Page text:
Today’s Mac computers are amazing. They’re sleek, slim, extremely powerful, and filled with features like iCloud, AirPlay mirroring, Notification Center, and so on. So why are old Macs holding more value now than ever before, and does it make more sense to buy a new machine or a used one if the cost difference between them is negligible?
These are the questions that I’ve been asking myself for the last few days, and I think there are a number of possible answers. I think that the most logical answer is that you just don’t get as much bang for your buck on a new machine as you used to. So let me take you back in time for a bit as we examine this theory.
Back in the Summer of 2001, I set out to buy a new(er) Mac. Back then I was using an old Performa 5400 that I had picked up about three years earlier for around $700 used. It had a pedestrian 120 MHz PowerPC 603e processor, 24 MB of RAM, and a whopping 1.6 GB hard drive. It was an good little machine, and the TV card in it was really coool.
But it was now 2001. The 5400 was pokey running Mac OS 8.6, downright unbearable running Mac OS 9, and would never run Mac OS X. It was time for a newer machine.
When I went out and started looking at new Macs, I was amazed at how much more responsive they all were – blindingly fast wouldn’t have described the difference. However, I was on a budget, and a new Power Mac G4 tower with a 15” LCD Cinema Display was way more than I could afford.
I ended up finding a really nice deal: a Late 1999 Lime iMac DV with 128 MB RAM, a 10 GB hard drive, and, best of all, a DVD drive! I always liked the small footprint and lack of cable clutter that the all-in-one designs offered, so I settled on the little used iMac for only $600, less than I paid for the Performa just three years earlier!
When I got the new iMac home, I was blown away. It absolutely screamed compared to the old Performa. It made my DSL internet connection fast and my MP3 encodes fast, it played QuickTime videos without a hiccup even at full screen size (something the Performa struggled to do in a window), and I could even run the iTunes visualizer (something I attempted once on the Performa, but at 1 FPS it wasn’t worth doing).
I was in heaven: The iMac was a huge step forward from my old Performa.
That iMac G3 was a loyal friend and a real workhorse of a machine for a very long time. Over the five years that I used it as my primary setup, I upgraded the RAM from 128 MB to 512 MB, replaced the stock 10 GB hard drive with a 120 GB hard drive, and went from Mac OS 9 to every version of Mac OS X from version 10.1 through 10.4.11 Tiger.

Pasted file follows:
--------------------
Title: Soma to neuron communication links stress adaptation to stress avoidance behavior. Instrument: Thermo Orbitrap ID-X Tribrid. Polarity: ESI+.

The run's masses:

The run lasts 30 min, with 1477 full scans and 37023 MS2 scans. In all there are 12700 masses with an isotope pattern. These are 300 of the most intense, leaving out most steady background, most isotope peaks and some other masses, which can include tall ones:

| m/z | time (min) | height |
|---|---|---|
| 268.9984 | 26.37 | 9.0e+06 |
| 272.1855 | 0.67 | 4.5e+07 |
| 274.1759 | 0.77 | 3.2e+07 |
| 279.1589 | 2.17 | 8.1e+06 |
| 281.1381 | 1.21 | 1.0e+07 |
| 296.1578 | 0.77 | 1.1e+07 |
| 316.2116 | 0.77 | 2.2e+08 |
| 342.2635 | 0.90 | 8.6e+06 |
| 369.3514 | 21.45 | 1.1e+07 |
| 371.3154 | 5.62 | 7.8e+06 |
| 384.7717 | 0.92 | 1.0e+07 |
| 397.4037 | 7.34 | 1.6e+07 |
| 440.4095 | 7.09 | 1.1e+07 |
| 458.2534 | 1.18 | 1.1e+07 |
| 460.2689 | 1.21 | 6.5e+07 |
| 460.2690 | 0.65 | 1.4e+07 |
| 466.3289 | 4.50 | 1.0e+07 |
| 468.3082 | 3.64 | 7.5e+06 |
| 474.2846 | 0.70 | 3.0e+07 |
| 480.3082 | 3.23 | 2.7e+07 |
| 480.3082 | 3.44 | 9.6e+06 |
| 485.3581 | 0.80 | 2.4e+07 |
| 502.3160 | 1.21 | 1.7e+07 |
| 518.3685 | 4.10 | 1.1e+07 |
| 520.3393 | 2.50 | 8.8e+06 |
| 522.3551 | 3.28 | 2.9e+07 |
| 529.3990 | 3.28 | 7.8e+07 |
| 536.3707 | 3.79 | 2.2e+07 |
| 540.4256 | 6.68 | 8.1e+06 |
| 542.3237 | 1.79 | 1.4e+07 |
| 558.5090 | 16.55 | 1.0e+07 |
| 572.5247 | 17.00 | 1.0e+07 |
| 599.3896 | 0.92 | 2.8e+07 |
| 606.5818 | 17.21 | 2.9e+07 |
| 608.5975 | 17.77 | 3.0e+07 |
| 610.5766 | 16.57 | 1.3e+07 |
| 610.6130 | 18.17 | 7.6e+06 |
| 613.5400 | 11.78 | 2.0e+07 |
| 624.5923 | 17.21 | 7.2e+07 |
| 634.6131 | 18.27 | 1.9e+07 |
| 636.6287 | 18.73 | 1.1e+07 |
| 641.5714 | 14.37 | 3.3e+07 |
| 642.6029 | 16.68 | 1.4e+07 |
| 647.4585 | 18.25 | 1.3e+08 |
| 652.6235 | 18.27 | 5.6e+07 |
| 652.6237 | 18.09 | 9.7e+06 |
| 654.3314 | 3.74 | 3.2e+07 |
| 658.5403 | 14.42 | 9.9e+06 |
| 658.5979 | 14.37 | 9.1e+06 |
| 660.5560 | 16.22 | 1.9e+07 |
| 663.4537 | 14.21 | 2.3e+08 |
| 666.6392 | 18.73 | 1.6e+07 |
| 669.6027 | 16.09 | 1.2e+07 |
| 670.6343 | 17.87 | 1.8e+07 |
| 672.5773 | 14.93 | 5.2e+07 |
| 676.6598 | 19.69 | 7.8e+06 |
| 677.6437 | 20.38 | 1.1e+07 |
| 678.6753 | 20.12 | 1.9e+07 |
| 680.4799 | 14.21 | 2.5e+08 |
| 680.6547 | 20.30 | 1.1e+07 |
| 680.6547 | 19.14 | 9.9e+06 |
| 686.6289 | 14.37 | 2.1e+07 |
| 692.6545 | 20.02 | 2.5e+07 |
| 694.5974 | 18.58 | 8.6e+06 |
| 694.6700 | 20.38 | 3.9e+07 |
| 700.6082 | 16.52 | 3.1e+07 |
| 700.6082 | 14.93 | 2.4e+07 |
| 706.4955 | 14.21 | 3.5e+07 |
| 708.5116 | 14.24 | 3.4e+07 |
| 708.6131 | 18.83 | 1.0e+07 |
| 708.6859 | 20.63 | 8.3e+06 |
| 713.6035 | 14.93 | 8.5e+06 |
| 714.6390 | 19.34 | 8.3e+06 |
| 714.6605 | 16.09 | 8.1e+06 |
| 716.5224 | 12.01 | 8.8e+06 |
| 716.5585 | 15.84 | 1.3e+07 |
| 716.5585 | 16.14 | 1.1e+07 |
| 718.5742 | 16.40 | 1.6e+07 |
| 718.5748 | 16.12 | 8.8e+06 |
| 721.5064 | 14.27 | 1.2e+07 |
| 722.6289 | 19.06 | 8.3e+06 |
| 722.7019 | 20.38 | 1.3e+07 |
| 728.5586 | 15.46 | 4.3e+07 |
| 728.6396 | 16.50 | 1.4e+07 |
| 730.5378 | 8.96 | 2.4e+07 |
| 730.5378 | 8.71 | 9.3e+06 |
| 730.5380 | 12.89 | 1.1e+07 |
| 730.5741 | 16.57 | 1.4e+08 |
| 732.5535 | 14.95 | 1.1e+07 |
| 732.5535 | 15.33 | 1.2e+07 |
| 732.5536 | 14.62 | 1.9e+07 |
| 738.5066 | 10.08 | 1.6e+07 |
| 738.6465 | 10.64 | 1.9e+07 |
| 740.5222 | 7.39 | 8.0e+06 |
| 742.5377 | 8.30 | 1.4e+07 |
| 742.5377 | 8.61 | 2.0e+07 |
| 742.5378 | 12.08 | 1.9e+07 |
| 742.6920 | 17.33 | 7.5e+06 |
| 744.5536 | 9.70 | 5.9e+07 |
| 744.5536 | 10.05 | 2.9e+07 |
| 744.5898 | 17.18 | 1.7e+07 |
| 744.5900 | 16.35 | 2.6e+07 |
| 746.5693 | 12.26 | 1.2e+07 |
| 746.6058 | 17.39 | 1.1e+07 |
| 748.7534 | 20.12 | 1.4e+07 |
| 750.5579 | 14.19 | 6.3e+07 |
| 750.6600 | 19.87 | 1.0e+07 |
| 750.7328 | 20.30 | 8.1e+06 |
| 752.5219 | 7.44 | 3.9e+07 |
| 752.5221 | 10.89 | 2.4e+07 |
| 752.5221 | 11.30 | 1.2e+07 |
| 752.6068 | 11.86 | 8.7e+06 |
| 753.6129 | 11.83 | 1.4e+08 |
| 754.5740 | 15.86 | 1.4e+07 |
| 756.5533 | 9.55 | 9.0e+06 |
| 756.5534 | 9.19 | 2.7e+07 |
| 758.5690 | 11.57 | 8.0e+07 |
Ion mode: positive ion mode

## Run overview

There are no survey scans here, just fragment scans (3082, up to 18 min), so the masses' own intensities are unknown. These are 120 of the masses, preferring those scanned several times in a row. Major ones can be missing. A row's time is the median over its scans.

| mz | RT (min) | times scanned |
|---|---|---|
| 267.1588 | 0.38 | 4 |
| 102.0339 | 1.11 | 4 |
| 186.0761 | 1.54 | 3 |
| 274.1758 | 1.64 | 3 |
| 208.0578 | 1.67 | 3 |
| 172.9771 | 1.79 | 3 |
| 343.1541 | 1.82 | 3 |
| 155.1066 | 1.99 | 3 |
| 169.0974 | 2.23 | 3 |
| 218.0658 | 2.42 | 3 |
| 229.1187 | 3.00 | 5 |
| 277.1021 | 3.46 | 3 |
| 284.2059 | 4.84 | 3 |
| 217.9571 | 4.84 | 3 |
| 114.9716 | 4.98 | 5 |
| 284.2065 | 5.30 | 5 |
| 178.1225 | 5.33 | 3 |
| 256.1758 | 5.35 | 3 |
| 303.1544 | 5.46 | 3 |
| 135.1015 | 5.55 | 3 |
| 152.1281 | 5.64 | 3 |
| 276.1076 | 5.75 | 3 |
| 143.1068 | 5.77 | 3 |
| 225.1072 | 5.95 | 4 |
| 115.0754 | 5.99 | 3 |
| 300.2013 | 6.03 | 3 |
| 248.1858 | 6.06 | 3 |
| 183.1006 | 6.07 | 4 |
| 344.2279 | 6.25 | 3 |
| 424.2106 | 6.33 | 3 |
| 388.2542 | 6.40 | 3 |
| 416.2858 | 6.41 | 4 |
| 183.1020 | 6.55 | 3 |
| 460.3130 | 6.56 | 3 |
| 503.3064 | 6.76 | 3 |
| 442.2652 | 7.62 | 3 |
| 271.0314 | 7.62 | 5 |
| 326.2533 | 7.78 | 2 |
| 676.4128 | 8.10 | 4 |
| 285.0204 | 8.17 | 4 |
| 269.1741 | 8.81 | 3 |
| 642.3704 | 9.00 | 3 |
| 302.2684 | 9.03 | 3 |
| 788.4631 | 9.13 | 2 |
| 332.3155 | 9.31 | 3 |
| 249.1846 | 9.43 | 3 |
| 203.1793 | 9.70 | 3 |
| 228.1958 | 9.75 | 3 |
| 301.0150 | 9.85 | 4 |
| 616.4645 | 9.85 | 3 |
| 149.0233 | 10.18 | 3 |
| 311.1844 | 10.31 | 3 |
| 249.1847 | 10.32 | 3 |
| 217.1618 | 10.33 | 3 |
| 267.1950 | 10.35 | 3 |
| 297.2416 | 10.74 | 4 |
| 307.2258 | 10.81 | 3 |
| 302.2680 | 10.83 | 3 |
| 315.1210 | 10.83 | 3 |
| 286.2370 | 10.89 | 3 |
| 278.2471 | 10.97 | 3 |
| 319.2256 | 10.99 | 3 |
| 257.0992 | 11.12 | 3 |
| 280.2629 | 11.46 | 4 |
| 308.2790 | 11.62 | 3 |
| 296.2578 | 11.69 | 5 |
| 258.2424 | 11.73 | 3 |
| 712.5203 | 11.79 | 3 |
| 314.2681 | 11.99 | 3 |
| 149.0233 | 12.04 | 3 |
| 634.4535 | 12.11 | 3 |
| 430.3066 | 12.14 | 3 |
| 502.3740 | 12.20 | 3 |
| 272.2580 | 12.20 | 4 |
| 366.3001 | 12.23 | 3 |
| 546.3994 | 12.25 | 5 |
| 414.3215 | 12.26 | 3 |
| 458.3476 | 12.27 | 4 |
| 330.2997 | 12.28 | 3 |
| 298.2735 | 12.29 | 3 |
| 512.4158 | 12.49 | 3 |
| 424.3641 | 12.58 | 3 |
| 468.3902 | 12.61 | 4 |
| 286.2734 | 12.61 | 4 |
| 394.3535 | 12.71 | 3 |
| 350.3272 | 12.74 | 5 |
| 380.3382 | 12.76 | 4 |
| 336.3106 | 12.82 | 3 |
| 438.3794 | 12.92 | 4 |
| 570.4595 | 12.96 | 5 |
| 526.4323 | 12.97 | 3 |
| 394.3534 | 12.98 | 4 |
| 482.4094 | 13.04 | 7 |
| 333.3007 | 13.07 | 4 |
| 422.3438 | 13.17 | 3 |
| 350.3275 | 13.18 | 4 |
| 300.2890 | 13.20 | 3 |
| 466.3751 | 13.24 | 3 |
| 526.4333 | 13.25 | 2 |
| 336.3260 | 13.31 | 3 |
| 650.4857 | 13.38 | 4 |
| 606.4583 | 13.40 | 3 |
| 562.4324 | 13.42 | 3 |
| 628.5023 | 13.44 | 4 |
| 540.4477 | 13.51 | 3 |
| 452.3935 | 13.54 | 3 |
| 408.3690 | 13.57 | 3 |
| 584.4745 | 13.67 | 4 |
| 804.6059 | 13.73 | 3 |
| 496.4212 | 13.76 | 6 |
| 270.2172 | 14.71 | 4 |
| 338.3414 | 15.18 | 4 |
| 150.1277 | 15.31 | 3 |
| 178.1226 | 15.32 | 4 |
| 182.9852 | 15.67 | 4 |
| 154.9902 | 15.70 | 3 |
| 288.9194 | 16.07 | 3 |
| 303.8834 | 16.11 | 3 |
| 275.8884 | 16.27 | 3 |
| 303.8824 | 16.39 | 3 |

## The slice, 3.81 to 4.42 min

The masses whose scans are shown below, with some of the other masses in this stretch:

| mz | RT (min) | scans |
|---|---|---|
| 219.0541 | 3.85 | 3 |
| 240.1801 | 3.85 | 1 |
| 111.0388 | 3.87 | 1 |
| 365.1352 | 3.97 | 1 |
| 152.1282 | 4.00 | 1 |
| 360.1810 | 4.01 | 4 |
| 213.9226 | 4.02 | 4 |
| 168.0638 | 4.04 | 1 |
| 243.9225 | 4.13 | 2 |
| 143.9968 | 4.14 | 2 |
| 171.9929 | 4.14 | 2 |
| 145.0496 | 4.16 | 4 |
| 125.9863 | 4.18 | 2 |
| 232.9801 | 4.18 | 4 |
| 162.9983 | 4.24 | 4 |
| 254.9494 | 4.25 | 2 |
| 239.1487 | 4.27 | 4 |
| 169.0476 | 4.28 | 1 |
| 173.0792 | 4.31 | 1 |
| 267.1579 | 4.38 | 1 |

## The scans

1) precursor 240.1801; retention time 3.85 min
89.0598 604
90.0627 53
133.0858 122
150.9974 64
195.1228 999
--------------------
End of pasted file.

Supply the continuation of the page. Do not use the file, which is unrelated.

After five years, the iMac that I loved was starting to feel slow. The interface of Mac OS X was very demanding on the G3 processor in my little iMac, and because most of the graphics in Tiger were driven by Quartz Extreme and Core Image (two technologies that the ATI Rage 128 in my iMac didn’t support), the entire interface had to be driven by the G3 chip without any help from the Rage 128 graphics processor. This made things like Exposé and Dashboard very choppy and ugly.
Add to that the fact that I had developed an interest in encoding video in iMovie (a process that was almost intolerably slow on the G3 chip at 640 x 480 resolution), so it was time to look into a new machine.
This time when I went out and started looking for a new machine, the Intel changeover was in its infancy, and I was really excited about what was available on the market. The new Core 2 Duo Macs had just been introduced, and the old Core Duo models were available on close-out pricing. It was a tossup between a refurb 17” 1.9 GHz iMac G5 and a close-out 17” 1.83 GHz Core Duo iMac. The G5 was $949; the Intel was $999. To me, this was a no-brainer: I opted for the Intel model, as it was twice as fast for only $50 more.
Color Me Impressed
The first thing I noticed when I set up the new iMac in my house was the glorious 17” LCD display. It was tack sharp, incredibly vivid, and had so much more real estate than my old iMac (1440 x 900 pixels vs. 800 x 600). The speed difference didn’t seem as dramatic as it had been going from the Performa to the iMac G3, but it was still there. The biggest difference I noticed in the interface was that everything was totally fluid.
When I started using iMovie, that is where the big difference in performance made itself clear. I was able to encode and render video at 640 x 480 resolution in real time! Talk about awesome!
The Intel iMac has been a wonderful machine to own for the past 6-1/2 years. I’ve upgraded the RAM to 2 GB, swapped out the old 160 GB hard drive for a 1 TB drive, and upgraded all the way to OS X 10.6 Snow Leopard and iLife 11.